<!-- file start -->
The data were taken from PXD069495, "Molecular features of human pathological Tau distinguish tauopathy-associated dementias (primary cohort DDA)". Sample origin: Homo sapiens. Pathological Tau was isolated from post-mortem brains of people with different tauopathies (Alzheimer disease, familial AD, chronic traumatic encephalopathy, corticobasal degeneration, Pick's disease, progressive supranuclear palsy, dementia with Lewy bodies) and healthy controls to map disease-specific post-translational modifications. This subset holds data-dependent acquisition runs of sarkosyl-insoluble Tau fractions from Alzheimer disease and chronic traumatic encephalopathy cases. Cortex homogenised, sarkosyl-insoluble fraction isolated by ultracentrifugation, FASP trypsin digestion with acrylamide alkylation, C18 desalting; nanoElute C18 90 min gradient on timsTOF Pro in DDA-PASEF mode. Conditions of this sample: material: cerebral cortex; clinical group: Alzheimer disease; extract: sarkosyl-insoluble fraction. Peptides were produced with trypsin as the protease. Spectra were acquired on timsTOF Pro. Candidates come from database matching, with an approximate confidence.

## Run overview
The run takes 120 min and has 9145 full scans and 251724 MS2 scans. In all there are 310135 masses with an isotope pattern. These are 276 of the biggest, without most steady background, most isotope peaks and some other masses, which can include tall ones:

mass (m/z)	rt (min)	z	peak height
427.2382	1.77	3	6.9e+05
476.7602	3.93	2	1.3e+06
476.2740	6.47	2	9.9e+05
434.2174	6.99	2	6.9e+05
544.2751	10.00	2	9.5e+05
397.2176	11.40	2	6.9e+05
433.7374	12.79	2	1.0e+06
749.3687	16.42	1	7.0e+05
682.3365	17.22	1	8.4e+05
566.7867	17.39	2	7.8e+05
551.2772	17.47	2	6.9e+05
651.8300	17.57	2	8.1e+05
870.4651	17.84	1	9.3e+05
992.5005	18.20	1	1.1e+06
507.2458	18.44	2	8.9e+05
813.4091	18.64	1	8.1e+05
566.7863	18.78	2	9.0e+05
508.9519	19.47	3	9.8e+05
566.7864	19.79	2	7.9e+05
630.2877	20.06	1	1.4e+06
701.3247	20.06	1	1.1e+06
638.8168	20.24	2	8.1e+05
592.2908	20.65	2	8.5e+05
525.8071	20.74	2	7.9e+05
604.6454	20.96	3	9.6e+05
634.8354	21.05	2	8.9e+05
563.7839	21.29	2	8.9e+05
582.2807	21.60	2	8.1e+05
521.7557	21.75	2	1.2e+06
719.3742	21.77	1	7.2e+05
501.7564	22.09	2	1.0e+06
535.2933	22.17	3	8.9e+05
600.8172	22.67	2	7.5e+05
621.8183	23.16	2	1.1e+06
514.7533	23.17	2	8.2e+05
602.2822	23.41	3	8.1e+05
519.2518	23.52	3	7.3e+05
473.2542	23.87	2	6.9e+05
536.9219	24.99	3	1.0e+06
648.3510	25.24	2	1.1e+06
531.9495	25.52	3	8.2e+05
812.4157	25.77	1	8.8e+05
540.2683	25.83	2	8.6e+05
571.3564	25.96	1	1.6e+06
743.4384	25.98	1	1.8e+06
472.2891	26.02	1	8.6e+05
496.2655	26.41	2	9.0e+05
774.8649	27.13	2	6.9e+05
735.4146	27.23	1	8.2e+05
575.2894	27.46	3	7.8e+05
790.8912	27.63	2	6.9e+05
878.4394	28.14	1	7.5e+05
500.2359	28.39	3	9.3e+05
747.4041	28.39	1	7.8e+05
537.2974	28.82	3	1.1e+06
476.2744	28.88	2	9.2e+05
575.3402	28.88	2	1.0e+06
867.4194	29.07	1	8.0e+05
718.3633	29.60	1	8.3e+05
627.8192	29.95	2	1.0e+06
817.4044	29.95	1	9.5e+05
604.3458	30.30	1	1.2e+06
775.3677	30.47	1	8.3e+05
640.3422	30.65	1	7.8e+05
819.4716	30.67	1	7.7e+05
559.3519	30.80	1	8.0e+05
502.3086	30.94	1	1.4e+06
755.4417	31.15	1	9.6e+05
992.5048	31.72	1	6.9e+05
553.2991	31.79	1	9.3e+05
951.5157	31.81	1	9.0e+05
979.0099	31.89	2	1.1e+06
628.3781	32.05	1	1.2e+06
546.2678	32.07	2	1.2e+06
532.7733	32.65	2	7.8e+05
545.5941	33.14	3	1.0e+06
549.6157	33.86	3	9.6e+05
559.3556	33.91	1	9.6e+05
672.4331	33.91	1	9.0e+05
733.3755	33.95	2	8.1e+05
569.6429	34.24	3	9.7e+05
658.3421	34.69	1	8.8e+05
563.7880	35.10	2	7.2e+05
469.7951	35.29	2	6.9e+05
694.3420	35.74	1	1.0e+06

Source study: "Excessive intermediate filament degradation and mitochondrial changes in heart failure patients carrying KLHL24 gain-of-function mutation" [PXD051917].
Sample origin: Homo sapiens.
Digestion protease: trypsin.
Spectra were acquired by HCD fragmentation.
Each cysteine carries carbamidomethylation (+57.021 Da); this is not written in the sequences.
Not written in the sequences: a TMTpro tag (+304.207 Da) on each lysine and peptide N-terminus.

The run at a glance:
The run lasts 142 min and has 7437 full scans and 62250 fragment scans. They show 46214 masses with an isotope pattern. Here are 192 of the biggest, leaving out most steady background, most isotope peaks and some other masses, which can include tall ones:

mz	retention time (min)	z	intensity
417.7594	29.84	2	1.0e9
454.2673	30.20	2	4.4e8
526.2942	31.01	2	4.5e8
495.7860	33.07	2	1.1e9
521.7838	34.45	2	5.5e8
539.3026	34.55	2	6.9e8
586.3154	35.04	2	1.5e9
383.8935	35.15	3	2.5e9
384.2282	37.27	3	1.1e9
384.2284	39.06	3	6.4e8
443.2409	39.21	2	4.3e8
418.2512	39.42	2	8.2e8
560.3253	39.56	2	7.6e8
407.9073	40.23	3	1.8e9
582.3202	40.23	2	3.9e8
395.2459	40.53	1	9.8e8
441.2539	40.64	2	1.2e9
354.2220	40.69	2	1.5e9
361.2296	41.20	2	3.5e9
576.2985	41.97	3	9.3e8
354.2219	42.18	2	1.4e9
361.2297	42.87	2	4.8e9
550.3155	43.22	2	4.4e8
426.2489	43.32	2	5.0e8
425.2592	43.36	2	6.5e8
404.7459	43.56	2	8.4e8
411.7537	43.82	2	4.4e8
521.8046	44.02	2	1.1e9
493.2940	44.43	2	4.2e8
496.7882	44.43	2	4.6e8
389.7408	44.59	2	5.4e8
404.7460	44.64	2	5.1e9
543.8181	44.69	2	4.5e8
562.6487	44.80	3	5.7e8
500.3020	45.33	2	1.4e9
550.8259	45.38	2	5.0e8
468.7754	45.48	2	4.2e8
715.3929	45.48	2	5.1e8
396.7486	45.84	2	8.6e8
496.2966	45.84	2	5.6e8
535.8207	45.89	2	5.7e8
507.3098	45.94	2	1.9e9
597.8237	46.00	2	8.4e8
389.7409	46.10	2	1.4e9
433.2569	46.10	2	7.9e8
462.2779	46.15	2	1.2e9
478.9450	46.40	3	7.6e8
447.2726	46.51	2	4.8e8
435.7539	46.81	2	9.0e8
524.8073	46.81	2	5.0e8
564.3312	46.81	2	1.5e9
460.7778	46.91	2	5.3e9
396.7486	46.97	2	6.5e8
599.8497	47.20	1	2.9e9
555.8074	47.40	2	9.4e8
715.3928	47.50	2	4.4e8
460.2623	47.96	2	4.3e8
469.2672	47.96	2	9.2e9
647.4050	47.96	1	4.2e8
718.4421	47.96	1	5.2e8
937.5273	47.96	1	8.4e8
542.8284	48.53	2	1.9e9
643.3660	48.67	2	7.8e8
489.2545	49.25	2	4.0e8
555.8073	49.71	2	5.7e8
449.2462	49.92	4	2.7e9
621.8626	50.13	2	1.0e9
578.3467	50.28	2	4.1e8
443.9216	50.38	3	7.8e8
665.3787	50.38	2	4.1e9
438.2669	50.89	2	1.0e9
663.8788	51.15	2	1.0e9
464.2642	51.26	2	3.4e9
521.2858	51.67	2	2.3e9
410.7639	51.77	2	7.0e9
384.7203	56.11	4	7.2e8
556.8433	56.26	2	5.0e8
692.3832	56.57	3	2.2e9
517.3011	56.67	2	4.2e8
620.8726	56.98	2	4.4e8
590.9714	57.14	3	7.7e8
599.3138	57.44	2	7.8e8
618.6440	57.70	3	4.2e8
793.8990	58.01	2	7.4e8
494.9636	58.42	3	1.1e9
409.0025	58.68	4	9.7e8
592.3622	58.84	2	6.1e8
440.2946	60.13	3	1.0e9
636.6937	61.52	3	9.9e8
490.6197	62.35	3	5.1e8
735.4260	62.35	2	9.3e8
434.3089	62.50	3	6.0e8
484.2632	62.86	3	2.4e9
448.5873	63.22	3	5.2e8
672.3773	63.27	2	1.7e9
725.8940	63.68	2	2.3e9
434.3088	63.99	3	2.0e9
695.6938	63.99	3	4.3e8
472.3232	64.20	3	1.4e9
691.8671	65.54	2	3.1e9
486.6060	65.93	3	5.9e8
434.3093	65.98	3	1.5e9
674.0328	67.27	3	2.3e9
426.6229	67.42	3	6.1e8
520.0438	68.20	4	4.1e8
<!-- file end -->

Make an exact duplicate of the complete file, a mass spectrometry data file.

The data were taken from PXD069495, "Molecular features of human pathological Tau distinguish tauopathy-associated dementias (primary cohort DDA)". Sample origin: Homo sapiens. Pathological Tau was isolated from post-mortem brains of people with different tauopathies (Alzheimer disease, familial AD, chronic traumatic encephalopathy, corticobasal degeneration, Pick's disease, progressive supranuclear palsy, dementia with Lewy bodies) and healthy controls to map disease-specific post-translational modifications. This subset holds data-dependent acquisition runs of sarkosyl-insoluble Tau fractions from Alzheimer disease and chronic traumatic encephalopathy cases. Cortex homogenised, sarkosyl-insoluble fraction isolated by ultracentrifugation, FASP trypsin digestion with acrylamide alkylation, C18 desalting; nanoElute C18 90 min gradient on timsTOF Pro in DDA-PASEF mode. Conditions of this sample: material: cerebral cortex; clinical group: Alzheimer disease; extract: sarkosyl-insoluble fraction. Peptides were produced with trypsin as the protease. Spectra were acquired on timsTOF Pro. Candidates come from database matching, with an approximate confidence.

## Run overview
The run takes 120 min and has 9145 full scans and 251724 MS2 scans. In all there are 310135 masses with an isotope pattern. These are 276 of the biggest, without most steady background, most isotope peaks and some other masses, which can include tall ones:

mass (m/z)	rt (min)	z	peak height
427.2382	1.77	3	6.9e+05
476.7602	3.93	2	1.3e+06
476.2740	6.47	2	9.9e+05
434.2174	6.99	2	6.9e+05
544.2751	10.00	2	9.5e+05
397.2176	11.40	2	6.9e+05
433.7374	12.79	2	1.0e+06
749.3687	16.42	1	7.0e+05
682.3365	17.22	1	8.4e+05
566.7867	17.39	2	7.8e+05
551.2772	17.47	2	6.9e+05
651.8300	17.57	2	8.1e+05
870.4651	17.84	1	9.3e+05
992.5005	18.20	1	1.1e+06
507.2458	18.44	2	8.9e+05
813.4091	18.64	1	8.1e+05
566.7863	18.78	2	9.0e+05
508.9519	19.47	3	9.8e+05
566.7864	19.79	2	7.9e+05
630.2877	20.06	1	1.4e+06
701.3247	20.06	1	1.1e+06
638.8168	20.24	2	8.1e+05
592.2908	20.65	2	8.5e+05
525.8071	20.74	2	7.9e+05
604.6454	20.96	3	9.6e+05
634.8354	21.05	2	8.9e+05
563.7839	21.29	2	8.9e+05
582.2807	21.60	2	8.1e+05
521.7557	21.75	2	1.2e+06
719.3742	21.77	1	7.2e+05
501.7564	22.09	2	1.0e+06
535.2933	22.17	3	8.9e+05
600.8172	22.67	2	7.5e+05
621.8183	23.16	2	1.1e+06
514.7533	23.17	2	8.2e+05
602.2822	23.41	3	8.1e+05
519.2518	23.52	3	7.3e+05
473.2542	23.87	2	6.9e+05
536.9219	24.99	3	1.0e+06
648.3510	25.24	2	1.1e+06
531.9495	25.52	3	8.2e+05
812.4157	25.77	1	8.8e+05
540.2683	25.83	2	8.6e+05
571.3564	25.96	1	1.6e+06
743.4384	25.98	1	1.8e+06
472.2891	26.02	1	8.6e+05
496.2655	26.41	2	9.0e+05
774.8649	27.13	2	6.9e+05
735.4146	27.23	1	8.2e+05
575.2894	27.46	3	7.8e+05
790.8912	27.63	2	6.9e+05
878.4394	28.14	1	7.5e+05
500.2359	28.39	3	9.3e+05
747.4041	28.39	1	7.8e+05
537.2974	28.82	3	1.1e+06
476.2744	28.88	2	9.2e+05
575.3402	28.88	2	1.0e+06
867.4194	29.07	1	8.0e+05
718.3633	29.60	1	8.3e+05
627.8192	29.95	2	1.0e+06
817.4044	29.95	1	9.5e+05
604.3458	30.30	1	1.2e+06
775.3677	30.47	1	8.3e+05
640.3422	30.65	1	7.8e+05
819.4716	30.67	1	7.7e+05
559.3519	30.80	1	8.0e+05
502.3086	30.94	1	1.4e+06
755.4417	31.15	1	9.6e+05
992.5048	31.72	1	6.9e+05
553.2991	31.79	1	9.3e+05
951.5157	31.81	1	9.0e+05
979.0099	31.89	2	1.1e+06
628.3781	32.05	1	1.2e+06
546.2678	32.07	2	1.2e+06
532.7733	32.65	2	7.8e+05
545.5941	33.14	3	1.0e+06
549.6157	33.86	3	9.6e+05
559.3556	33.91	1	9.6e+05
672.4331	33.91	1	9.0e+05
733.3755	33.95	2	8.1e+05
569.6429	34.24	3	9.7e+05
658.3421	34.69	1	8.8e+05
563.7880	35.10	2	7.2e+05
469.7951	35.29	2	6.9e+05
694.3420	35.74	1	1.0e+06

Source study: "Excessive intermediate filament degradation and mitochondrial changes in heart failure patients carrying KLHL24 gain-of-function mutation" [PXD051917].
Sample origin: Homo sapiens.
Digestion protease: trypsin.
Spectra were acquired by HCD fragmentation.
Each cysteine carries carbamidomethylation (+57.021 Da); this is not written in the sequences.
Not written in the sequences: a TMTpro tag (+304.207 Da) on each lysine and peptide N-terminus.

The run at a glance:
The run lasts 142 min and has 7437 full scans and 62250 fragment scans. They show 46214 masses with an isotope pattern. Here are 192 of the biggest, leaving out most steady background, most isotope peaks and some other masses, which can include tall ones:

mz	retention time (min)	z	intensity
417.7594	29.84	2	1.0e9
454.2673	30.20	2	4.4e8
526.2942	31.01	2	4.5e8
495.7860	33.07	2	1.1e9
521.7838	34.45	2	5.5e8
539.3026	34.55	2	6.9e8
586.3154	35.04	2	1.5e9
383.8935	35.15	3	2.5e9
384.2282	37.27	3	1.1e9
384.2284	39.06	3	6.4e8
443.2409	39.21	2	4.3e8
418.2512	39.42	2	8.2e8
560.3253	39.56	2	7.6e8
407.9073	40.23	3	1.8e9
582.3202	40.23	2	3.9e8
395.2459	40.53	1	9.8e8
441.2539	40.64	2	1.2e9
354.2220	40.69	2	1.5e9
361.2296	41.20	2	3.5e9
576.2985	41.97	3	9.3e8
354.2219	42.18	2	1.4e9
361.2297	42.87	2	4.8e9
550.3155	43.22	2	4.4e8
426.2489	43.32	2	5.0e8
425.2592	43.36	2	6.5e8
404.7459	43.56	2	8.4e8
411.7537	43.82	2	4.4e8
521.8046	44.02	2	1.1e9
493.2940	44.43	2	4.2e8
496.7882	44.43	2	4.6e8
389.7408	44.59	2	5.4e8
404.7460	44.64	2	5.1e9
543.8181	44.69	2	4.5e8
562.6487	44.80	3	5.7e8
500.3020	45.33	2	1.4e9
550.8259	45.38	2	5.0e8
468.7754	45.48	2	4.2e8
715.3929	45.48	2	5.1e8
396.7486	45.84	2	8.6e8
496.2966	45.84	2	5.6e8
535.8207	45.89	2	5.7e8
507.3098	45.94	2	1.9e9
597.8237	46.00	2	8.4e8
389.7409	46.10	2	1.4e9
433.2569	46.10	2	7.9e8
462.2779	46.15	2	1.2e9
478.9450	46.40	3	7.6e8
447.2726	46.51	2	4.8e8
435.7539	46.81	2	9.0e8
524.8073	46.81	2	5.0e8
564.3312	46.81	2	1.5e9
460.7778	46.91	2	5.3e9
396.7486	46.97	2	6.5e8
599.8497	47.20	1	2.9e9
555.8074	47.40	2	9.4e8
715.3928	47.50	2	4.4e8
460.2623	47.96	2	4.3e8
469.2672	47.96	2	9.2e9
647.4050	47.96	1	4.2e8
718.4421	47.96	1	5.2e8
937.5273	47.96	1	8.4e8
542.8284	48.53	2	1.9e9
643.3660	48.67	2	7.8e8
489.2545	49.25	2	4.0e8
555.8073	49.71	2	5.7e8
449.2462	49.92	4	2.7e9
621.8626	50.13	2	1.0e9
578.3467	50.28	2	4.1e8
443.9216	50.38	3	7.8e8
665.3787	50.38	2	4.1e9
438.2669	50.89	2	1.0e9
663.8788	51.15	2	1.0e9
464.2642	51.26	2	3.4e9
521.2858	51.67	2	2.3e9
410.7639	51.77	2	7.0e9
384.7203	56.11	4	7.2e8
556.8433	56.26	2	5.0e8
692.3832	56.57	3	2.2e9
517.3011	56.67	2	4.2e8
620.8726	56.98	2	4.4e8
590.9714	57.14	3	7.7e8
599.3138	57.44	2	7.8e8
618.6440	57.70	3	4.2e8
793.8990	58.01	2	7.4e8
494.9636	58.42	3	1.1e9
409.0025	58.68	4	9.7e8
592.3622	58.84	2	6.1e8
440.2946	60.13	3	1.0e9
636.6937	61.52	3	9.9e8
490.6197	62.35	3	5.1e8
735.4260	62.35	2	9.3e8
434.3089	62.50	3	6.0e8
484.2632	62.86	3	2.4e9
448.5873	63.22	3	5.2e8
672.3773	63.27	2	1.7e9
725.8940	63.68	2	2.3e9
434.3088	63.99	3	2.0e9
695.6938	63.99	3	4.3e8
472.3232	64.20	3	1.4e9
691.8671	65.54	2	3.1e9
486.6060	65.93	3	5.9e8
434.3093	65.98	3	1.5e9
674.0328	67.27	3	2.3e9
426.6229	67.42	3	6.1e8
520.0438	68.20	4	4.1e8